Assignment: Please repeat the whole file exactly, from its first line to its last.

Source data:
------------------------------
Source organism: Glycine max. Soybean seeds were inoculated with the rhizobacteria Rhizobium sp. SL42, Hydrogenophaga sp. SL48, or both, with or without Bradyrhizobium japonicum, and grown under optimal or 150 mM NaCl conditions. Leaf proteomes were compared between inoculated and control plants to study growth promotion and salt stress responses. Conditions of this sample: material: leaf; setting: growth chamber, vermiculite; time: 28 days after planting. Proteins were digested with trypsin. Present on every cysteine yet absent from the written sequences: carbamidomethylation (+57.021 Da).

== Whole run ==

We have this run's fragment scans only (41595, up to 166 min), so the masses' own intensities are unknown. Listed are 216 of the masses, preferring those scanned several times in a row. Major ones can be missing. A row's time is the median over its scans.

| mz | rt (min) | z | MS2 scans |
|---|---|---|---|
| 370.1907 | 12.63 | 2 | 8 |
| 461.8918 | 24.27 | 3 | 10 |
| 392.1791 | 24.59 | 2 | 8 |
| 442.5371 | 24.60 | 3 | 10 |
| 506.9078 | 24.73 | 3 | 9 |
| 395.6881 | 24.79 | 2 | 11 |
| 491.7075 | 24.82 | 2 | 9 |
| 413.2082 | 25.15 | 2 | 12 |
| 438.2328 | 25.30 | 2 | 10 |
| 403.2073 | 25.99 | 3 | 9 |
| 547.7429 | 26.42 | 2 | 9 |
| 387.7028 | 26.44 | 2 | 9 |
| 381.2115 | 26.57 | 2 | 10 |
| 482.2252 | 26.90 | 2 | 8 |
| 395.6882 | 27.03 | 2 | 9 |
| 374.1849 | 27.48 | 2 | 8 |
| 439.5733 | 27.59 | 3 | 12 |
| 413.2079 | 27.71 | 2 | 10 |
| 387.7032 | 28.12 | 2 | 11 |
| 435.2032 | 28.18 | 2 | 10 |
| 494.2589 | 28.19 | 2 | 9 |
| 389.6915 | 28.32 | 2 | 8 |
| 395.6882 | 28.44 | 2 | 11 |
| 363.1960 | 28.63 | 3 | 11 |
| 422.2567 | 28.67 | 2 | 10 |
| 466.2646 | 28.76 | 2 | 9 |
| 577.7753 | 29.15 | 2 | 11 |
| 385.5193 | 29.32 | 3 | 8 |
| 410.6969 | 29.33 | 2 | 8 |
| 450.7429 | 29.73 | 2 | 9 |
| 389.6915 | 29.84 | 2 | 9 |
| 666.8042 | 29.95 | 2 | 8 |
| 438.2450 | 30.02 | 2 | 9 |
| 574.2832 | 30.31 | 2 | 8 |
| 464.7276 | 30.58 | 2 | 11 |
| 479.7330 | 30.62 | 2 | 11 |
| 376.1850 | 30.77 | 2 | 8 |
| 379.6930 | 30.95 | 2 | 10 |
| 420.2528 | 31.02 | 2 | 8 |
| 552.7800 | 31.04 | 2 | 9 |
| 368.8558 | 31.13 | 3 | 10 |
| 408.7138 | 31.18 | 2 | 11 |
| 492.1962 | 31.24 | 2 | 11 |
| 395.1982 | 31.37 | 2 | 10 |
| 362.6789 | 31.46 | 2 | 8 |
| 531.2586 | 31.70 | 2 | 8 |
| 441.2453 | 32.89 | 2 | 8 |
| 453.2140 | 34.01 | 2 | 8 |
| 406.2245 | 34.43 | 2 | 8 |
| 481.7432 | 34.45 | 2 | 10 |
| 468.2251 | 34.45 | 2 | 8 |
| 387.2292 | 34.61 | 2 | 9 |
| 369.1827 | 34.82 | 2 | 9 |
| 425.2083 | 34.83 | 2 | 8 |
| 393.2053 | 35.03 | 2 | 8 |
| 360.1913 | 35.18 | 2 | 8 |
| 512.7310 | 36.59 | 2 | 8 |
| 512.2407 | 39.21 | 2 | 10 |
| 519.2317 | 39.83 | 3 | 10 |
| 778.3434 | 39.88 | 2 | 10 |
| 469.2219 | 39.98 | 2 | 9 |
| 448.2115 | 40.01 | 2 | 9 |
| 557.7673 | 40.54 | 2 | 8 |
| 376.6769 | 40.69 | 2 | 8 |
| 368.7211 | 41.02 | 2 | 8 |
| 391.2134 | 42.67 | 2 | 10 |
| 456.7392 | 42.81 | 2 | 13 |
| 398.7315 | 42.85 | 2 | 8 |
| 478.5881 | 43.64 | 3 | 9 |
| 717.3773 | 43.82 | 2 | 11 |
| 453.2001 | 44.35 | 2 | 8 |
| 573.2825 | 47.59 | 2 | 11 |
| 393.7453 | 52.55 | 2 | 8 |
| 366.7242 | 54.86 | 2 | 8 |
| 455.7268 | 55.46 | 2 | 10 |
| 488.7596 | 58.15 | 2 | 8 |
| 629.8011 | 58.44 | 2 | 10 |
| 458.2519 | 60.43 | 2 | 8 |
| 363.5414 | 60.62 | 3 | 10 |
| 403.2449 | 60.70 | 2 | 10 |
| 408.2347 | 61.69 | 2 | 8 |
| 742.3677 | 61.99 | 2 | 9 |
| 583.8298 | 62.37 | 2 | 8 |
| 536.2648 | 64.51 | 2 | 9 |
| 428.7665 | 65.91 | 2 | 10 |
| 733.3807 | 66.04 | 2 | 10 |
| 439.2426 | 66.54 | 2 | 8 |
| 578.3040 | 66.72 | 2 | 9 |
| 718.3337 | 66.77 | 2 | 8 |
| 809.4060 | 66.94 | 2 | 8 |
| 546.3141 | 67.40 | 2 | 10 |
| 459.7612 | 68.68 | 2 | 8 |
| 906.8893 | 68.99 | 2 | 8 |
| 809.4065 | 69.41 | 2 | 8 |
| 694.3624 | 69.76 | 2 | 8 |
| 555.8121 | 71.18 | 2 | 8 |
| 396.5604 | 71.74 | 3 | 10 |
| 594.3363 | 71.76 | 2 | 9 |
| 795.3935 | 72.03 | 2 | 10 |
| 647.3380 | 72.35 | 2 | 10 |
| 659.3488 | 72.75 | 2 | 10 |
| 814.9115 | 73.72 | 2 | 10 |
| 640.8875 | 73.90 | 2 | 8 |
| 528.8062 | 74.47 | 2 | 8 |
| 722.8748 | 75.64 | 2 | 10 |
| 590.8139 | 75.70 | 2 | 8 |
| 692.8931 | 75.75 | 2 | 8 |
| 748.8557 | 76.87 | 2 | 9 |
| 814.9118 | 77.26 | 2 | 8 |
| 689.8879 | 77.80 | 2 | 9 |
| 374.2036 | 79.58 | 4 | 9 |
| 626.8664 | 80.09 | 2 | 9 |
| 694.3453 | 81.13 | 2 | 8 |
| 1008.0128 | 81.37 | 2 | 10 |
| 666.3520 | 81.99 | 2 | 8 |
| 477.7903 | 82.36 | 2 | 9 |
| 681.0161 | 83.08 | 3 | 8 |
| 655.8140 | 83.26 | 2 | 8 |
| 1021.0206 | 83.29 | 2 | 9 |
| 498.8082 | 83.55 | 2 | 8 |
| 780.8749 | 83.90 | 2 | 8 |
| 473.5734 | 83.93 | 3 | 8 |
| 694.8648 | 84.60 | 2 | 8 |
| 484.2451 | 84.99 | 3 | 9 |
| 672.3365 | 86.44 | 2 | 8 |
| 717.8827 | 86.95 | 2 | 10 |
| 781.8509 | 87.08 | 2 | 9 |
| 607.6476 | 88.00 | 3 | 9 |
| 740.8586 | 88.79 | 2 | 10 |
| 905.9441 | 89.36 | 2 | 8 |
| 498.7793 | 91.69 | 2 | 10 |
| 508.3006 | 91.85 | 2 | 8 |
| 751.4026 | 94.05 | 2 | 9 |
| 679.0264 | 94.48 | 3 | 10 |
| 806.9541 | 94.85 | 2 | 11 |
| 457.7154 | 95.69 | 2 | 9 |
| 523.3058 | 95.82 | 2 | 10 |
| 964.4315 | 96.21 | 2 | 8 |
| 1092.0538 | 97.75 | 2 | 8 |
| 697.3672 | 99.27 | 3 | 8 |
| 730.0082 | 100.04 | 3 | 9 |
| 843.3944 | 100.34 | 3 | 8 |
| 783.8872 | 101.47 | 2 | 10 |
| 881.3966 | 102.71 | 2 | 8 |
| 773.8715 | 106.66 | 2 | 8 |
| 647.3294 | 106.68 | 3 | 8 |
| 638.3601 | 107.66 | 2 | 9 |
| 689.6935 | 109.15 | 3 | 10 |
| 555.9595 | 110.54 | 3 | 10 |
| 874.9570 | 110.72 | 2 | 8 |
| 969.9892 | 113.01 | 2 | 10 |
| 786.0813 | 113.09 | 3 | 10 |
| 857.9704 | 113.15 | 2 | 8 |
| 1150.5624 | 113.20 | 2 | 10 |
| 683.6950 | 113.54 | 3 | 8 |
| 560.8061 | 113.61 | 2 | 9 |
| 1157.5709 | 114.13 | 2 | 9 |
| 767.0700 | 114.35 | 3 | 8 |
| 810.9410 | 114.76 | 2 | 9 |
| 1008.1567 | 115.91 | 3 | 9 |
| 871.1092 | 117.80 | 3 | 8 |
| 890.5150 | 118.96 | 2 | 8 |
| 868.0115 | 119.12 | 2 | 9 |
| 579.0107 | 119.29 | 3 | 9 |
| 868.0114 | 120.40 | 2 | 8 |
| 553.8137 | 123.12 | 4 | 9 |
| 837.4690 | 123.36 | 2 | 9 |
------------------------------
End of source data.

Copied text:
Source organism: Glycine max. Soybean seeds were inoculated with the rhizobacteria Rhizobium sp. SL42, Hydrogenophaga sp. SL48, or both, with or without Bradyrhizobium japonicum, and grown under optimal or 150 mM NaCl conditions. Leaf proteomes were compared between inoculated and control plants to study growth promotion and salt stress responses. Conditions of this sample: material: leaf; setting: growth chamber, vermiculite; time: 28 days after planting. Proteins were digested with trypsin. Present on every cysteine yet absent from the written sequences: carbamidomethylation (+57.021 Da).

== Whole run ==

We have this run's fragment scans only (41595, up to 166 min), so the masses' own intensities are unknown. Listed are 216 of the masses, preferring those scanned several times in a row. Major ones can be missing. A row's time is the median over its scans.

| mz | rt (min) | z | MS2 scans |
|---|---|---|---|
| 370.1907 | 12.63 | 2 | 8 |
| 461.8918 | 24.27 | 3 | 10 |
| 392.1791 | 24.59 | 2 | 8 |
| 442.5371 | 24.60 | 3 | 10 |
| 506.9078 | 24.73 | 3 | 9 |
| 395.6881 | 24.79 | 2 | 11 |
| 491.7075 | 24.82 | 2 | 9 |
| 413.2082 | 25.15 | 2 | 12 |
| 438.2328 | 25.30 | 2 | 10 |
| 403.2073 | 25.99 | 3 | 9 |
| 547.7429 | 26.42 | 2 | 9 |
| 387.7028 | 26.44 | 2 | 9 |
| 381.2115 | 26.57 | 2 | 10 |
| 482.2252 | 26.90 | 2 | 8 |
| 395.6882 | 27.03 | 2 | 9 |
| 374.1849 | 27.48 | 2 | 8 |
| 439.5733 | 27.59 | 3 | 12 |
| 413.2079 | 27.71 | 2 | 10 |
| 387.7032 | 28.12 | 2 | 11 |
| 435.2032 | 28.18 | 2 | 10 |
| 494.2589 | 28.19 | 2 | 9 |
| 389.6915 | 28.32 | 2 | 8 |
| 395.6882 | 28.44 | 2 | 11 |
| 363.1960 | 28.63 | 3 | 11 |
| 422.2567 | 28.67 | 2 | 10 |
| 466.2646 | 28.76 | 2 | 9 |
| 577.7753 | 29.15 | 2 | 11 |
| 385.5193 | 29.32 | 3 | 8 |
| 410.6969 | 29.33 | 2 | 8 |
| 450.7429 | 29.73 | 2 | 9 |
| 389.6915 | 29.84 | 2 | 9 |
| 666.8042 | 29.95 | 2 | 8 |
| 438.2450 | 30.02 | 2 | 9 |
| 574.2832 | 30.31 | 2 | 8 |
| 464.7276 | 30.58 | 2 | 11 |
| 479.7330 | 30.62 | 2 | 11 |
| 376.1850 | 30.77 | 2 | 8 |
| 379.6930 | 30.95 | 2 | 10 |
| 420.2528 | 31.02 | 2 | 8 |
| 552.7800 | 31.04 | 2 | 9 |
| 368.8558 | 31.13 | 3 | 10 |
| 408.7138 | 31.18 | 2 | 11 |
| 492.1962 | 31.24 | 2 | 11 |
| 395.1982 | 31.37 | 2 | 10 |
| 362.6789 | 31.46 | 2 | 8 |
| 531.2586 | 31.70 | 2 | 8 |
| 441.2453 | 32.89 | 2 | 8 |
| 453.2140 | 34.01 | 2 | 8 |
| 406.2245 | 34.43 | 2 | 8 |
| 481.7432 | 34.45 | 2 | 10 |
| 468.2251 | 34.45 | 2 | 8 |
| 387.2292 | 34.61 | 2 | 9 |
| 369.1827 | 34.82 | 2 | 9 |
| 425.2083 | 34.83 | 2 | 8 |
| 393.2053 | 35.03 | 2 | 8 |
| 360.1913 | 35.18 | 2 | 8 |
| 512.7310 | 36.59 | 2 | 8 |
| 512.2407 | 39.21 | 2 | 10 |
| 519.2317 | 39.83 | 3 | 10 |
| 778.3434 | 39.88 | 2 | 10 |
| 469.2219 | 39.98 | 2 | 9 |
| 448.2115 | 40.01 | 2 | 9 |
| 557.7673 | 40.54 | 2 | 8 |
| 376.6769 | 40.69 | 2 | 8 |
| 368.7211 | 41.02 | 2 | 8 |
| 391.2134 | 42.67 | 2 | 10 |
| 456.7392 | 42.81 | 2 | 13 |
| 398.7315 | 42.85 | 2 | 8 |
| 478.5881 | 43.64 | 3 | 9 |
| 717.3773 | 43.82 | 2 | 11 |
| 453.2001 | 44.35 | 2 | 8 |
| 573.2825 | 47.59 | 2 | 11 |
| 393.7453 | 52.55 | 2 | 8 |
| 366.7242 | 54.86 | 2 | 8 |
| 455.7268 | 55.46 | 2 | 10 |
| 488.7596 | 58.15 | 2 | 8 |
| 629.8011 | 58.44 | 2 | 10 |
| 458.2519 | 60.43 | 2 | 8 |
| 363.5414 | 60.62 | 3 | 10 |
| 403.2449 | 60.70 | 2 | 10 |
| 408.2347 | 61.69 | 2 | 8 |
| 742.3677 | 61.99 | 2 | 9 |
| 583.8298 | 62.37 | 2 | 8 |
| 536.2648 | 64.51 | 2 | 9 |
| 428.7665 | 65.91 | 2 | 10 |
| 733.3807 | 66.04 | 2 | 10 |
| 439.2426 | 66.54 | 2 | 8 |
| 578.3040 | 66.72 | 2 | 9 |
| 718.3337 | 66.77 | 2 | 8 |
| 809.4060 | 66.94 | 2 | 8 |
| 546.3141 | 67.40 | 2 | 10 |
| 459.7612 | 68.68 | 2 | 8 |
| 906.8893 | 68.99 | 2 | 8 |
| 809.4065 | 69.41 | 2 | 8 |
| 694.3624 | 69.76 | 2 | 8 |
| 555.8121 | 71.18 | 2 | 8 |
| 396.5604 | 71.74 | 3 | 10 |
| 594.3363 | 71.76 | 2 | 9 |
| 795.3935 | 72.03 | 2 | 10 |
| 647.3380 | 72.35 | 2 | 10 |
| 659.3488 | 72.75 | 2 | 10 |
| 814.9115 | 73.72 | 2 | 10 |
| 640.8875 | 73.90 | 2 | 8 |
| 528.8062 | 74.47 | 2 | 8 |
| 722.8748 | 75.64 | 2 | 10 |
| 590.8139 | 75.70 | 2 | 8 |
| 692.8931 | 75.75 | 2 | 8 |
| 748.8557 | 76.87 | 2 | 9 |
| 814.9118 | 77.26 | 2 | 8 |
| 689.8879 | 77.80 | 2 | 9 |
| 374.2036 | 79.58 | 4 | 9 |
| 626.8664 | 80.09 | 2 | 9 |
| 694.3453 | 81.13 | 2 | 8 |
| 1008.0128 | 81.37 | 2 | 10 |
| 666.3520 | 81.99 | 2 | 8 |
| 477.7903 | 82.36 | 2 | 9 |
| 681.0161 | 83.08 | 3 | 8 |
| 655.8140 | 83.26 | 2 | 8 |
| 1021.0206 | 83.29 | 2 | 9 |
| 498.8082 | 83.55 | 2 | 8 |
| 780.8749 | 83.90 | 2 | 8 |
| 473.5734 | 83.93 | 3 | 8 |
| 694.8648 | 84.60 | 2 | 8 |
| 484.2451 | 84.99 | 3 | 9 |
| 672.3365 | 86.44 | 2 | 8 |
| 717.8827 | 86.95 | 2 | 10 |
| 781.8509 | 87.08 | 2 | 9 |
| 607.6476 | 88.00 | 3 | 9 |
| 740.8586 | 88.79 | 2 | 10 |
| 905.9441 | 89.36 | 2 | 8 |
| 498.7793 | 91.69 | 2 | 10 |
| 508.3006 | 91.85 | 2 | 8 |
| 751.4026 | 94.05 | 2 | 9 |
| 679.0264 | 94.48 | 3 | 10 |
| 806.9541 | 94.85 | 2 | 11 |
| 457.7154 | 95.69 | 2 | 9 |
| 523.3058 | 95.82 | 2 | 10 |
| 964.4315 | 96.21 | 2 | 8 |
| 1092.0538 | 97.75 | 2 | 8 |
| 697.3672 | 99.27 | 3 | 8 |
| 730.0082 | 100.04 | 3 | 9 |
| 843.3944 | 100.34 | 3 | 8 |
| 783.8872 | 101.47 | 2 | 10 |
| 881.3966 | 102.71 | 2 | 8 |
| 773.8715 | 106.66 | 2 | 8 |
| 647.3294 | 106.68 | 3 | 8 |
| 638.3601 | 107.66 | 2 | 9 |
| 689.6935 | 109.15 | 3 | 10 |
| 555.9595 | 110.54 | 3 | 10 |
| 874.9570 | 110.72 | 2 | 8 |
| 969.9892 | 113.01 | 2 | 10 |
| 786.0813 | 113.09 | 3 | 10 |
| 857.9704 | 113.15 | 2 | 8 |
| 1150.5624 | 113.20 | 2 | 10 |
| 683.6950 | 113.54 | 3 | 8 |
| 560.8061 | 113.61 | 2 | 9 |
| 1157.5709 | 114.13 | 2 | 9 |
| 767.0700 | 114.35 | 3 | 8 |
| 810.9410 | 114.76 | 2 | 9 |
| 1008.1567 | 115.91 | 3 | 9 |
| 871.1092 | 117.80 | 3 | 8 |
| 890.5150 | 118.96 | 2 | 8 |
| 868.0115 | 119.12 | 2 | 9 |
| 579.0107 | 119.29 | 3 | 9 |
| 868.0114 | 120.40 | 2 | 8 |
| 553.8137 | 123.12 | 4 | 9 |
| 837.4690 | 123.36 | 2 | 9 |